Local 103 and the Boston Chapter of the National Electrical Contractors Association [NECA] agreed to change the job referrals requirements of the union contract, essentially by diluting provisions that require referrals from the out-of-work list in chronological order --- earliest to sign the list, earliest to get the job. When deMont argued that the agreement was invalid, the appeals committee rejected his protest in a 22-page decision whose labyrinthine windings touched upon two decisive points:
- deMont pointed out that Section 1.3 of the contract between Local 103 and NECA clearly required that “Any such change or supplement agreed upon shall be reduced to writing, signed by the parties herein, and submitted to the International Office of the IBEW for approval…” Since the international never approved the change, any ordinary mortal would conclude that deMont had a powerful case. But watch how the appeals committee ducked out of that one:
“Whether approval is necessary to satisfy para 1.3 is the essential disputed point in this case,” the appeals committee wrote. The only action necessary, the appeals committee replied in reply to its own question, is “the act of submission for approval, not the receipt of approval” (committee’s emphasis.) Moreover, deMont had “never raised the contention that the Memorandum had not been submitted.” Here, there would appear to be a kind of double duck: the committee does not contend that the changes were ever submitted for approval, only that deMont has not charged the union and company with not sending it for approval.
- Apart from what is required by the contract between Local 103 and NECA, the IBEW International itself requires locals to submit contacts and changes to the International for approval. But that was an easy hurdle for this agile appeals committee; it simple brushed it aside: “The argument that the failure to obtain the approval of the International or follow the steps detailed in the July, 2003 International policy, violates the International Constitution is a matter between the local and the International, not the Appeals Committee.” The point is interesting but somewhat puzzling because one of the members of the Appeals Committee is a member of IBEW Local 3 and a signatory of its decision.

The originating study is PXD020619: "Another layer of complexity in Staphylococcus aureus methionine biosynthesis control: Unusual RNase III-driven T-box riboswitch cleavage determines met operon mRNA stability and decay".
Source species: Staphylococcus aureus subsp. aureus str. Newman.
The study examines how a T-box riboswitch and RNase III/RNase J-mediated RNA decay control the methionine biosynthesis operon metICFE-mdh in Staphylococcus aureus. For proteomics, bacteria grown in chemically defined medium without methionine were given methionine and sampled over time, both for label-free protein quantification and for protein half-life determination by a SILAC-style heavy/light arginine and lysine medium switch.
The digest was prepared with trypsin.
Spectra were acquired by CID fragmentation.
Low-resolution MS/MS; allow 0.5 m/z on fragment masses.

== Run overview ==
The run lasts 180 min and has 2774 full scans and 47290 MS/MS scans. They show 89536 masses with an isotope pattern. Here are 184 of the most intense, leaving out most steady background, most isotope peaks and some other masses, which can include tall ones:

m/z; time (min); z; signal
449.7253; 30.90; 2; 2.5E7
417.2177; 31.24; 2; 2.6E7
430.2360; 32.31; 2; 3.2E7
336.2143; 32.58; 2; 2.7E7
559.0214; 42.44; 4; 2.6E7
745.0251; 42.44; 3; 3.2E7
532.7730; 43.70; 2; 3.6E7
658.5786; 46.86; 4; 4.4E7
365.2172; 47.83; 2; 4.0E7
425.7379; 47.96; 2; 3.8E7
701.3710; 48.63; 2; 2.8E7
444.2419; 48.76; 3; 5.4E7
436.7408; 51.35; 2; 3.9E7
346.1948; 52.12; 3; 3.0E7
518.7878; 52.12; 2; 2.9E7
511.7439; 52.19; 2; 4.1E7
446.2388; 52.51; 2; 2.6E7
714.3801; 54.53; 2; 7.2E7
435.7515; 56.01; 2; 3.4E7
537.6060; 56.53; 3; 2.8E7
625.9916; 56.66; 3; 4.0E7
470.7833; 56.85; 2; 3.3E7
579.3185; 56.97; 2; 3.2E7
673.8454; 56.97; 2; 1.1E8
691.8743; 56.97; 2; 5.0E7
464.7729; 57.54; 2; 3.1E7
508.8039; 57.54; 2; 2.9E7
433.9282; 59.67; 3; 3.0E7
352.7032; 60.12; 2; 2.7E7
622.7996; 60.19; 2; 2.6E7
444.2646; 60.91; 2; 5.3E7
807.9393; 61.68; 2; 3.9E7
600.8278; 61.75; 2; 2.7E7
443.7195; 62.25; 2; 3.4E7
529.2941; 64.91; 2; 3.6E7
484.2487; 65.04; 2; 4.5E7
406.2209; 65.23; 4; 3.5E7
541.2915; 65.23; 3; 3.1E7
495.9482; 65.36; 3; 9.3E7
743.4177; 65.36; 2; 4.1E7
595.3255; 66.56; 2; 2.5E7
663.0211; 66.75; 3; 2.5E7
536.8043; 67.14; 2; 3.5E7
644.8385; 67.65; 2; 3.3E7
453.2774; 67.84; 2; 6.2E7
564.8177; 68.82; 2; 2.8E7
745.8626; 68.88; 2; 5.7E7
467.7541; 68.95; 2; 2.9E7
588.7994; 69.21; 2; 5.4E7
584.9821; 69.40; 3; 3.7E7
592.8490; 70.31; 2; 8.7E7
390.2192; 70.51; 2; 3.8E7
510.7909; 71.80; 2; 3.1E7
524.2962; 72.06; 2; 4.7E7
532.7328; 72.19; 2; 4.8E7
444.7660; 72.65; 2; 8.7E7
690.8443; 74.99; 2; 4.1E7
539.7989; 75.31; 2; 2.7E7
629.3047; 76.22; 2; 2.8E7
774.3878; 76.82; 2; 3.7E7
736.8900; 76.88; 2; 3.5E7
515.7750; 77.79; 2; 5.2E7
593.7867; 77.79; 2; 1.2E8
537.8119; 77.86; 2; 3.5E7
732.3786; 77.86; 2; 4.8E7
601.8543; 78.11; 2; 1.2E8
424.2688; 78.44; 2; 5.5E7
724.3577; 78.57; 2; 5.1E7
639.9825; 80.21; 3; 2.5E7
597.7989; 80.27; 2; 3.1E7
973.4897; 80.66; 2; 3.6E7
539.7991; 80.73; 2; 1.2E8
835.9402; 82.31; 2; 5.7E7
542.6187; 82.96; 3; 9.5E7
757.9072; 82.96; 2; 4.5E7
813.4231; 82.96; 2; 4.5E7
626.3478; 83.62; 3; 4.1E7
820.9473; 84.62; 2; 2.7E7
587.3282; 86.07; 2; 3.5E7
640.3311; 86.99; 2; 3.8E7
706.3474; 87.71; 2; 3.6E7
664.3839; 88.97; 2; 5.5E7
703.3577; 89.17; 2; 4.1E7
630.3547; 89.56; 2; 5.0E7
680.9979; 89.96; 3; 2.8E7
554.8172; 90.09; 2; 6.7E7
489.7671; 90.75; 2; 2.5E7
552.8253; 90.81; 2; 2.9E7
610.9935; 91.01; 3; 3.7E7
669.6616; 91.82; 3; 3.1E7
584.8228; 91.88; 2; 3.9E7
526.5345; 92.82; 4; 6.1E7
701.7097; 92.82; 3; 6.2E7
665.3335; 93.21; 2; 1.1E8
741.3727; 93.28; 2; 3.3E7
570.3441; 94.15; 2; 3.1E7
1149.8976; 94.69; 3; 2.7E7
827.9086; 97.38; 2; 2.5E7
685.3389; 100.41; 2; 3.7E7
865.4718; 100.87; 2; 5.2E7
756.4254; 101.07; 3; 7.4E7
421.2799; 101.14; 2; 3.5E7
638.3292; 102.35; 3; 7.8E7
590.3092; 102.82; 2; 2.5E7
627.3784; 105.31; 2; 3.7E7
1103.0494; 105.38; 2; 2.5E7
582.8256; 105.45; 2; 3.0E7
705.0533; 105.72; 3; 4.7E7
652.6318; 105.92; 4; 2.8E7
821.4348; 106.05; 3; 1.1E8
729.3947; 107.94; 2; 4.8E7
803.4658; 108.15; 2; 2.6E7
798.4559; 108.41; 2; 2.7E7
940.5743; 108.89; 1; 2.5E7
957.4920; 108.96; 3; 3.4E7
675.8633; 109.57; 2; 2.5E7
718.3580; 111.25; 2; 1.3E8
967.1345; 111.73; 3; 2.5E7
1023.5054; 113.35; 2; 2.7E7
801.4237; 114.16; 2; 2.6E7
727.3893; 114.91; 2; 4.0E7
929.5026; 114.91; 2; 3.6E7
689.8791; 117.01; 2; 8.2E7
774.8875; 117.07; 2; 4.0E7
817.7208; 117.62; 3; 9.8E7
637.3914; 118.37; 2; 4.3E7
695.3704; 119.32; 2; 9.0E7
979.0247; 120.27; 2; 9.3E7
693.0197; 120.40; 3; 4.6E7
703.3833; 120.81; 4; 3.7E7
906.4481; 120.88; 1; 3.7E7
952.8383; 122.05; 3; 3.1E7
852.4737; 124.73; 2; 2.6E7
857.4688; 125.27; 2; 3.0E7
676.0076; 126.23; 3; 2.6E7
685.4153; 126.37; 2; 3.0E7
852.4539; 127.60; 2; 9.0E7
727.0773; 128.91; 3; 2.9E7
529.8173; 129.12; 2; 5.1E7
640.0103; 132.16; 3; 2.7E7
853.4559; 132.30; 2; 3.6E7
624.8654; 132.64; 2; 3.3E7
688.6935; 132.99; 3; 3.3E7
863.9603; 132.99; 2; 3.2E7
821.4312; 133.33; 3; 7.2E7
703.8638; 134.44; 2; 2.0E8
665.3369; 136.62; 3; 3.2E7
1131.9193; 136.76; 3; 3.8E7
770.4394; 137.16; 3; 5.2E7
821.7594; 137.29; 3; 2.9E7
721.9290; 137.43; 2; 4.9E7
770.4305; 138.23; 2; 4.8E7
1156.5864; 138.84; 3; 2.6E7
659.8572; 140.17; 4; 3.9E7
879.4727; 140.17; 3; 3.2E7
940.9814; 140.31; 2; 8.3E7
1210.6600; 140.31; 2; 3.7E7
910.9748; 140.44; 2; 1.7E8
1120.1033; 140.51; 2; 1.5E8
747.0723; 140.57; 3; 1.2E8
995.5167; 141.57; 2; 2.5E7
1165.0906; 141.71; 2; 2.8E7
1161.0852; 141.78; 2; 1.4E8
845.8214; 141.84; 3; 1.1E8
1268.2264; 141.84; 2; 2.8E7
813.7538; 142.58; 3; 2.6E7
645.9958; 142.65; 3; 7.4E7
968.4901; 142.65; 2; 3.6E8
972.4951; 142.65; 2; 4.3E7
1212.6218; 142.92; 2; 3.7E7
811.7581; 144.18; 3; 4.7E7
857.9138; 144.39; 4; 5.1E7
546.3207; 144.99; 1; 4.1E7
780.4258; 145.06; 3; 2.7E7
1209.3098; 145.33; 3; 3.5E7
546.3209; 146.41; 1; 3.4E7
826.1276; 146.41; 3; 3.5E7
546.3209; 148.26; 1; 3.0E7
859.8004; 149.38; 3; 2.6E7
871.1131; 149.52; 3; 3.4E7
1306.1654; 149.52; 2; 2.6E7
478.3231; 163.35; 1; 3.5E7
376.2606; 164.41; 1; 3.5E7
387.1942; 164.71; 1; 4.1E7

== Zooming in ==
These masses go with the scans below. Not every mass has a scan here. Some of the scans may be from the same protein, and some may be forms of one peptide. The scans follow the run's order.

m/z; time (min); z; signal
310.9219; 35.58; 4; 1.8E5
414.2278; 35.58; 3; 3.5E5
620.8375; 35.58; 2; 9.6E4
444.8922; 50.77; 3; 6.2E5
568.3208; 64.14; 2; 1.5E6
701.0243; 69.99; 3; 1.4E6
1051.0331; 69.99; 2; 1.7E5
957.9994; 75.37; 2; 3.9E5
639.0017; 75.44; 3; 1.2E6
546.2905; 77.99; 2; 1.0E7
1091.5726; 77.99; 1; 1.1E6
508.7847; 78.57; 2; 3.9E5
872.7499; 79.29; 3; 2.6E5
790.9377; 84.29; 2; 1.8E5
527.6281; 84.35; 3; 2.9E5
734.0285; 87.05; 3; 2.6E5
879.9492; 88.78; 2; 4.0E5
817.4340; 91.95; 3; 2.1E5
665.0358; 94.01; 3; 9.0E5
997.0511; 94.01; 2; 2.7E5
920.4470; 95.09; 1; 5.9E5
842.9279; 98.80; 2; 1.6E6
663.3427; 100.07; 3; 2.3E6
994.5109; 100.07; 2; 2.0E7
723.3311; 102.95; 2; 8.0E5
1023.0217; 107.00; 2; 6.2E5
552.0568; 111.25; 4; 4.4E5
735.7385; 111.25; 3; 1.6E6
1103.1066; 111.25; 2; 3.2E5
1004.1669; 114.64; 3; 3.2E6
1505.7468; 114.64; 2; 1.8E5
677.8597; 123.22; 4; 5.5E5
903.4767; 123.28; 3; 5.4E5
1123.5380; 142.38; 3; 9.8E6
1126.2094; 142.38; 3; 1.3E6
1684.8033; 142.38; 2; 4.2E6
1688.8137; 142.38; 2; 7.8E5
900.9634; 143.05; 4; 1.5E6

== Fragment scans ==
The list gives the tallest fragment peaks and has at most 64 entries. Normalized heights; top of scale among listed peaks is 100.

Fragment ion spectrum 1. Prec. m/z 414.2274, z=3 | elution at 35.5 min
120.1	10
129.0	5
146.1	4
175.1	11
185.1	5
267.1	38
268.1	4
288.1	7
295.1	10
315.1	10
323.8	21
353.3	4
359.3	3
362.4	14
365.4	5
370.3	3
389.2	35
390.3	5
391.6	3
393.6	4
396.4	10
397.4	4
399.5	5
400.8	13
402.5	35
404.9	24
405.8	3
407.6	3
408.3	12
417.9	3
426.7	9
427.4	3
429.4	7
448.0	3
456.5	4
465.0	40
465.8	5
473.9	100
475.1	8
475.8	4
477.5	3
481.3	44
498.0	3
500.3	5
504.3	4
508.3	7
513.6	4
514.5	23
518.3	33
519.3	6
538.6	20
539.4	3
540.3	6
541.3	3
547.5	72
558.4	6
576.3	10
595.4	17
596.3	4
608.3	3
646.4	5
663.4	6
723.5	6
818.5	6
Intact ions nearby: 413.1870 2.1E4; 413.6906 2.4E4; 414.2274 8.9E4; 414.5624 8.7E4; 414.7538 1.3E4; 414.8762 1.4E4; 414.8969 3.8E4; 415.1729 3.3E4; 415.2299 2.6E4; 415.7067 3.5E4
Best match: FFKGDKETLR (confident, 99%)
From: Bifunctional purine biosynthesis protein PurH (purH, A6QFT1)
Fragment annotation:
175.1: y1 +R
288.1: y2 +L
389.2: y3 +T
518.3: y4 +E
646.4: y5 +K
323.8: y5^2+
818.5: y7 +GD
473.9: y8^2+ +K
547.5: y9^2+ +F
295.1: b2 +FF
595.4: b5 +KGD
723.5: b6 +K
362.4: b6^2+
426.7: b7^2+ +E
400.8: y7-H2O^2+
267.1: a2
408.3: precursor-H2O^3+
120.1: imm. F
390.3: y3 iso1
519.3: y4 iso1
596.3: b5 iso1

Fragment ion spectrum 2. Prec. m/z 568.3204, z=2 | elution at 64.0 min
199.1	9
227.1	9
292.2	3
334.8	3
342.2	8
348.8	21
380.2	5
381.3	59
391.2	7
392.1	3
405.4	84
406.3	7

The three-member Appeals Committee consists of one representative of Local 103, one from the employers, and the third from the public. The issues raised by deMont have complexities but they boil down to this:
Most IBEW contracts require contractors to hire out of the union hall where referrals are supposed to be made in chronological order: earliest to sign goes to the top of the list and gets first crack at referrals. There are exceptions for workers with special skills, for foremen, for older workers, and some others; but, on the whole, workers get jobs through the hall and order on the list prevails. But Local 103 and NECA agreed to sweeping contract modifications that effectively disrupt the priority referral system.
Over the years, efforts had been made to chip away at the basic chronological system. In 1981, the business manager allowed 300 electricians on the list to solicit their own jobs; but, on protest/appeal by Basil Paicos, the practice was voided. However, as this appeals committee wrote, the incumbent business manager “has encouraged the use of solicitation to obtain employment.”
And so, the current appeals committee has OKed a system which permits a least the top percent of people on the list --- and no fewer that 250 --- to solicit their own jobs. The record of the appeal shows that the international has never approved of this system, nor does it show whether any request for approval had ever been submitted.